by earthmom

#123, 23 June 2008

Part II: Grading Your Books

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You're holding your first book in your hand, getting ready to list it for sale. Before you do anything else, you have to grade it. (If you've been selling on other venues or dealing with booksellers offline and are familiar with conventional terminology, you'll notice that the word "Fine" appears nowhere in the Amazon condition guidelines!)

The Amazon grading system is as follows: Used: New; Used: Like New; Used: Very Good; Used: Good; and Used: Acceptable. If a book qualifies as collectible (see criteria below), there are additional grades under this umbrella: Collectible: Like New; Collectible: Very Good; Collectible: Good; and Collectible: Acceptable. In addition to selecting one of these grades, there is a comment field that should be used to provide condition details. It is ALWAYS better to grade a bit lower and let the customer be pleasantly surprised that the condition is better than expected rather than grade higher and have them be disappointed once the book arrives.

Here are Amazon's Condition Guidelines criteria with my comments in parentheses:

o NEW: Just like it sounds. A brand-new, unused, unread copy in perfect condition.

(This is a debatable term and one that gets abused more than any other. "New" means that it does not contain highlights or other marks, or wear, and the book has not been opened. "New" actually means new: New books are equivalent in condition to books that have been removed from the boxes they were shipped in from the publisher and have no faults. If a book is still in its original shrink wrap, it can be graded as New as long as there is no visible damage. If you pick up a book that appears unread or otherwise looks new to you, it should pass the test recommended in the following article. If it doesn't, it should be dropped to the Like New grade. Also, "New" does not mean that you bought it from the local Barnes and Noble bookstore and didn't read it. An interesting exercise is to stroll through your local Barnes and Noble store and look at the books on their shelves. Many show evidence of wear. Books get opened, thumbed through; and some are taken to seats and read. Even if untouched, books may deform under their own weight, collect dust or fade as they sit on shelves. Once they are paid for and taken home, many are at best in Very Good condition.)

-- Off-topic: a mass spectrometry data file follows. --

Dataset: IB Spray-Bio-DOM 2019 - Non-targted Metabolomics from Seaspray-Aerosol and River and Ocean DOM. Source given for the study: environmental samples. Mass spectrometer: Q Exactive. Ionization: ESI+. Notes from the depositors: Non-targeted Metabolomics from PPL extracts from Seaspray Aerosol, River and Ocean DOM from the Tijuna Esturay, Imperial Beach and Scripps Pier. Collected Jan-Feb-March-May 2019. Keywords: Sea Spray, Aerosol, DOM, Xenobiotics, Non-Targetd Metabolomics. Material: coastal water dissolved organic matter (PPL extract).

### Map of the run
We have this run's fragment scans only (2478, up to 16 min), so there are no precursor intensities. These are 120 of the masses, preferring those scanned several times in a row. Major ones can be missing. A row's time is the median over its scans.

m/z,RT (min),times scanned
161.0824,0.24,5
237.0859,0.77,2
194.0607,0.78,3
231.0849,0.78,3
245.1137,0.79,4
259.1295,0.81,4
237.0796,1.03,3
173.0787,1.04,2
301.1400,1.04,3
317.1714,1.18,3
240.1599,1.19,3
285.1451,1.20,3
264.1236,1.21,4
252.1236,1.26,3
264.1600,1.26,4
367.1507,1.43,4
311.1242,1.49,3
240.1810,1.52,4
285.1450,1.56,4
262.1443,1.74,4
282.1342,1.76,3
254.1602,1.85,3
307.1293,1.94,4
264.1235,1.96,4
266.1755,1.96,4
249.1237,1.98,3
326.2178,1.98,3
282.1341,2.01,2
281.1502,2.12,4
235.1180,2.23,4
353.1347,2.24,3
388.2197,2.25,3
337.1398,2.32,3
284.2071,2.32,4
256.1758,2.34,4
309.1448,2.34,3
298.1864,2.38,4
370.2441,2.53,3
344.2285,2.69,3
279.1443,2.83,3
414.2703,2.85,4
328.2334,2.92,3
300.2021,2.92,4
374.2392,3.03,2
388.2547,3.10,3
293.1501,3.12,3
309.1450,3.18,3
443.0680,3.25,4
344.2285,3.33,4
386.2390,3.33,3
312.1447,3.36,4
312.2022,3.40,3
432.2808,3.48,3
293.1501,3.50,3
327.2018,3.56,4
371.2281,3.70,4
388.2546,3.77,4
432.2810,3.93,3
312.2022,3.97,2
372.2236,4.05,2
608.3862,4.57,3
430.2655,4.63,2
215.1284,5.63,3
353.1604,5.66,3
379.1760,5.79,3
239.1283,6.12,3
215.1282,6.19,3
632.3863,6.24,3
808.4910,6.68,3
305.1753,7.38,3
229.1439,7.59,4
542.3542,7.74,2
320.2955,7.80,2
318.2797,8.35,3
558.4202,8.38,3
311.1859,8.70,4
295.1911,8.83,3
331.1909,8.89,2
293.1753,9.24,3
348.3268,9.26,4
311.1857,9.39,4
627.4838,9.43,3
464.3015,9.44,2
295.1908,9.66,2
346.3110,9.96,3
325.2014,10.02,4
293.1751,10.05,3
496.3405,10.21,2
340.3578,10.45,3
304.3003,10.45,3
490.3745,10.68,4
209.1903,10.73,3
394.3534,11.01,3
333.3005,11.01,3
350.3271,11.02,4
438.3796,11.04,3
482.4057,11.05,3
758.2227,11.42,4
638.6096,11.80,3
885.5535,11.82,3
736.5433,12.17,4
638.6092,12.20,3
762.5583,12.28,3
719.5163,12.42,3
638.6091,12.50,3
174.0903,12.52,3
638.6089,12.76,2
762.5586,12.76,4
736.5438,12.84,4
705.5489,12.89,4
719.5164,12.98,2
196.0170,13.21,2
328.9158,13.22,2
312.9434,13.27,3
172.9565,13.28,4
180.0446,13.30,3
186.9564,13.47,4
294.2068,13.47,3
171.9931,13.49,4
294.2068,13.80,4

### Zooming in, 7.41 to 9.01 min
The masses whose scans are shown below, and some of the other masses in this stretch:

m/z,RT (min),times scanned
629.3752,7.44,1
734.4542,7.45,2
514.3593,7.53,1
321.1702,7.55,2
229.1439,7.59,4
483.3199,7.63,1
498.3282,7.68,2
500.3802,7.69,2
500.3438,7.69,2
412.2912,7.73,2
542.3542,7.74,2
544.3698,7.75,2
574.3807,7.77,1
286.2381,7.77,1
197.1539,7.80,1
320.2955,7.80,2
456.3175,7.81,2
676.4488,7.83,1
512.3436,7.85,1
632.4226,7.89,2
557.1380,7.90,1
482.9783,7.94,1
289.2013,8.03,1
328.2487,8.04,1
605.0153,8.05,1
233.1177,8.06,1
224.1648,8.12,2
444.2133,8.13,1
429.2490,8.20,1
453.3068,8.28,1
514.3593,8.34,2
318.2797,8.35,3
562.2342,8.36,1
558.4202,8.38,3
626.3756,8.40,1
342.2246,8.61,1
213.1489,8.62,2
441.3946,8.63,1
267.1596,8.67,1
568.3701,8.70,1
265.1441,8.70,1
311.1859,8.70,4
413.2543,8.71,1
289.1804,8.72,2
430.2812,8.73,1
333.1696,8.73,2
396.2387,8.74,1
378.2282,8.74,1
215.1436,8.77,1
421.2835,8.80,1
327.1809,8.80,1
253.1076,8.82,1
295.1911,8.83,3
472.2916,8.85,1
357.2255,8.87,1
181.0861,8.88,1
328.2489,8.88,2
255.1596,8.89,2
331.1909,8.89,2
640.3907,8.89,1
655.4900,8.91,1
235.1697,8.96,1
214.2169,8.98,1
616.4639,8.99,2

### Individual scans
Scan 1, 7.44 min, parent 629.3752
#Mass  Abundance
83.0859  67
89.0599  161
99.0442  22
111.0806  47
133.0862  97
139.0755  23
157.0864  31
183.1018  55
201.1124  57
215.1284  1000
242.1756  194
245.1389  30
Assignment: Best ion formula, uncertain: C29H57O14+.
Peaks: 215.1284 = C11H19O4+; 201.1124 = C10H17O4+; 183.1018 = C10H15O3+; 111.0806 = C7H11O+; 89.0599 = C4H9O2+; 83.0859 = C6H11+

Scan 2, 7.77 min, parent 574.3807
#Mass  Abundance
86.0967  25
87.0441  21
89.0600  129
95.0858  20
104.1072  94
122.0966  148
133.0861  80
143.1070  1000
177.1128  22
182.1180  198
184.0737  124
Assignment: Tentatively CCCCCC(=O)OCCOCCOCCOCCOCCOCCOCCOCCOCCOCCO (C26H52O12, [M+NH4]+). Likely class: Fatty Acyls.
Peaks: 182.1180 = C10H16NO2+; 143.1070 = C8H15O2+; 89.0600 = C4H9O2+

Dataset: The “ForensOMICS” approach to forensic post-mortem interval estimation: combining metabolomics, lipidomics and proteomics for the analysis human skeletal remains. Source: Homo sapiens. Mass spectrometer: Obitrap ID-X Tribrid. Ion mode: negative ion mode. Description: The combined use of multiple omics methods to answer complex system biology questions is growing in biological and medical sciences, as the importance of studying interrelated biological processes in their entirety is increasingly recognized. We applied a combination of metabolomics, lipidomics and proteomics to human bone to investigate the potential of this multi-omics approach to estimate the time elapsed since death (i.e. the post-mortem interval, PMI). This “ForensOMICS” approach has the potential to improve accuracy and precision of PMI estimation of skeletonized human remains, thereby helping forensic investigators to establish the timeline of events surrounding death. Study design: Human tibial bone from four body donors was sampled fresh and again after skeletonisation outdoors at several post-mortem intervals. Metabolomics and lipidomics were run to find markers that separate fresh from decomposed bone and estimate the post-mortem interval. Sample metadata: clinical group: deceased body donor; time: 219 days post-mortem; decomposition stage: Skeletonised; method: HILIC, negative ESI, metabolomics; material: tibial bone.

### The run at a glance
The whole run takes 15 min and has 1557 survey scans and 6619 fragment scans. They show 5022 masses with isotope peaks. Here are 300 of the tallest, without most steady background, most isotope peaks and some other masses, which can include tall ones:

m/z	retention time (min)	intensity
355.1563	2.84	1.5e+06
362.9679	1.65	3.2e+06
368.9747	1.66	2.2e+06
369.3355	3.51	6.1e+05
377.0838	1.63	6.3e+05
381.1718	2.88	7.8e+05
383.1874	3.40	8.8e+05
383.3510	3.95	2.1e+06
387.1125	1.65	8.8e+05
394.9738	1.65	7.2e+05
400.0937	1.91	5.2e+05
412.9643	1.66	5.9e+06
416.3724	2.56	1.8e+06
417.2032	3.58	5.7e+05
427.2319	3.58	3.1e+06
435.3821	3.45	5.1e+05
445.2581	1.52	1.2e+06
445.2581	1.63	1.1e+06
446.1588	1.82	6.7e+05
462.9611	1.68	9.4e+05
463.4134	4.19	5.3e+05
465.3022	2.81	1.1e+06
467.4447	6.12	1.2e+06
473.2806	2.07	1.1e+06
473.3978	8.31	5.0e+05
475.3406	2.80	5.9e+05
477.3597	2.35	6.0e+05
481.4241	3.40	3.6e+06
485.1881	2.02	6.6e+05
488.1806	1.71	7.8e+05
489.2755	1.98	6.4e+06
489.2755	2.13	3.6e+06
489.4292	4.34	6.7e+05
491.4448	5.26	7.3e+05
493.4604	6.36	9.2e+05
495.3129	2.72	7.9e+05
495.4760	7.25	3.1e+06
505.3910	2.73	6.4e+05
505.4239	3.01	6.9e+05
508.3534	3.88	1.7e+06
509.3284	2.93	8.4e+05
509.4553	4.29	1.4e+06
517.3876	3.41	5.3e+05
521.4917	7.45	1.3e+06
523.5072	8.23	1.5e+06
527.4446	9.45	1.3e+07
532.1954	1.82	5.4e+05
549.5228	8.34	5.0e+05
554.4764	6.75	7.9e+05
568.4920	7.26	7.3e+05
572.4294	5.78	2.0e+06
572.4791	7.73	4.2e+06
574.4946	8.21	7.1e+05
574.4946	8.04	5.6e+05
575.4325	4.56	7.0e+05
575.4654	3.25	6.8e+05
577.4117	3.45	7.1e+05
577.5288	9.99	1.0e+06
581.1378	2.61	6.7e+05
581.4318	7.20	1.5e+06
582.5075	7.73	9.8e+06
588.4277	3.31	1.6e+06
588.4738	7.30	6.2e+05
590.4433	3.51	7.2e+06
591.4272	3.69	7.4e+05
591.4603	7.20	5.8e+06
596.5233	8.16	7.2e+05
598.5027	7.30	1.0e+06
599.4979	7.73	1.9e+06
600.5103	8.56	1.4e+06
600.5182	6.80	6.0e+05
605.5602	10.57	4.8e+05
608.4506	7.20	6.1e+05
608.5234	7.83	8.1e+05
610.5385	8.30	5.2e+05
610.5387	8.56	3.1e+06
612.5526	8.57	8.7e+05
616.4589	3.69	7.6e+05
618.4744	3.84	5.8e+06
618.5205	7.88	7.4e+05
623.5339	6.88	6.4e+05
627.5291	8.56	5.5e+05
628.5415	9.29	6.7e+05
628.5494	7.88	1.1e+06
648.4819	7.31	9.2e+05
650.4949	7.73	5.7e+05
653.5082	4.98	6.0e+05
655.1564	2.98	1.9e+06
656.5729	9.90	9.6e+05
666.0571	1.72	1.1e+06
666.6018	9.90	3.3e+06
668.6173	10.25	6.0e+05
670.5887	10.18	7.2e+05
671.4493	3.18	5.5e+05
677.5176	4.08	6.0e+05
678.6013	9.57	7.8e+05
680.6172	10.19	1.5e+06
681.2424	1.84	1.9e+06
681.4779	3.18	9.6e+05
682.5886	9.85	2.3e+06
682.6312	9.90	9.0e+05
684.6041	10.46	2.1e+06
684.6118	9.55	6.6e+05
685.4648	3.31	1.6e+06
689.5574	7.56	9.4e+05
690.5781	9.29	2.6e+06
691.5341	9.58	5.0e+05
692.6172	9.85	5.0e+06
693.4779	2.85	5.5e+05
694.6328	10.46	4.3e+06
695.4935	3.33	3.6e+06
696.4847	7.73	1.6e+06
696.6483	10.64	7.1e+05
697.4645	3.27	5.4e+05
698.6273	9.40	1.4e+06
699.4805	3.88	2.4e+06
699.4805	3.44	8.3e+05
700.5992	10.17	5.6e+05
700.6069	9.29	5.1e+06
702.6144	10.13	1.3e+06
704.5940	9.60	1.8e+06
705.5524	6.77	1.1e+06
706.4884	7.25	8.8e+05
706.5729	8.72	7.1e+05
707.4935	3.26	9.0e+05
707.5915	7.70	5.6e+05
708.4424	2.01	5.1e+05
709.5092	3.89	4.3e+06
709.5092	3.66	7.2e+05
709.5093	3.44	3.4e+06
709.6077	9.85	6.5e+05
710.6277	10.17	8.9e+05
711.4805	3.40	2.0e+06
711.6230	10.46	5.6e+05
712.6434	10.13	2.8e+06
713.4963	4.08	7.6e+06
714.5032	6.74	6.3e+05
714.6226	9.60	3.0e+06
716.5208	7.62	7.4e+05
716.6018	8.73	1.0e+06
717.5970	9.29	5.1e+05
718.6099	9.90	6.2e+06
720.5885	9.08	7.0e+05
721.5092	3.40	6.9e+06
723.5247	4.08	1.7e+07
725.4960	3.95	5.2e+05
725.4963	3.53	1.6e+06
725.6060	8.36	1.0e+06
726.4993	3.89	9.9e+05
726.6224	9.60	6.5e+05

[EDITOR'S NOTE: See the following article for a recommended test for distinguishing new books from used books.]

o LIKE NEW: An apparently unread copy in perfect condition. Dust cover is intact; pages are clean and are not marred by notes or folds of any kind. Suitable for presenting as a gift.

("Suitable for presenting as a gift" is a good thing to keep in mind. Gift quality books should appear unused, as though a nice copy had been purchased from a new bookstore - unopened, unmarked, pages not turned, etc. No damage whatsoever.)

o VERY GOOD: A copy that has been read, but remains in excellent condition. Pages are intact and are not marred by notes or highlighting. The spine remains undamaged.

(This term also is regularly abused. Often a book will be listed as Very Good with a comment that the spine is creased. No. The spine should be not be damaged at all - no creases. An illustration of Very Good condition is a book that has been gently read and the front cover has lifted a little. Though not specified by Amazon, a neatly written ownership signature or stamp on the front pastedown or front free endpaper is acceptable as long as the book is otherwise clean and undamaged.)

>>>>>Click here for page two>>>>

Questions or comments?
Contact the editor, Craig Stark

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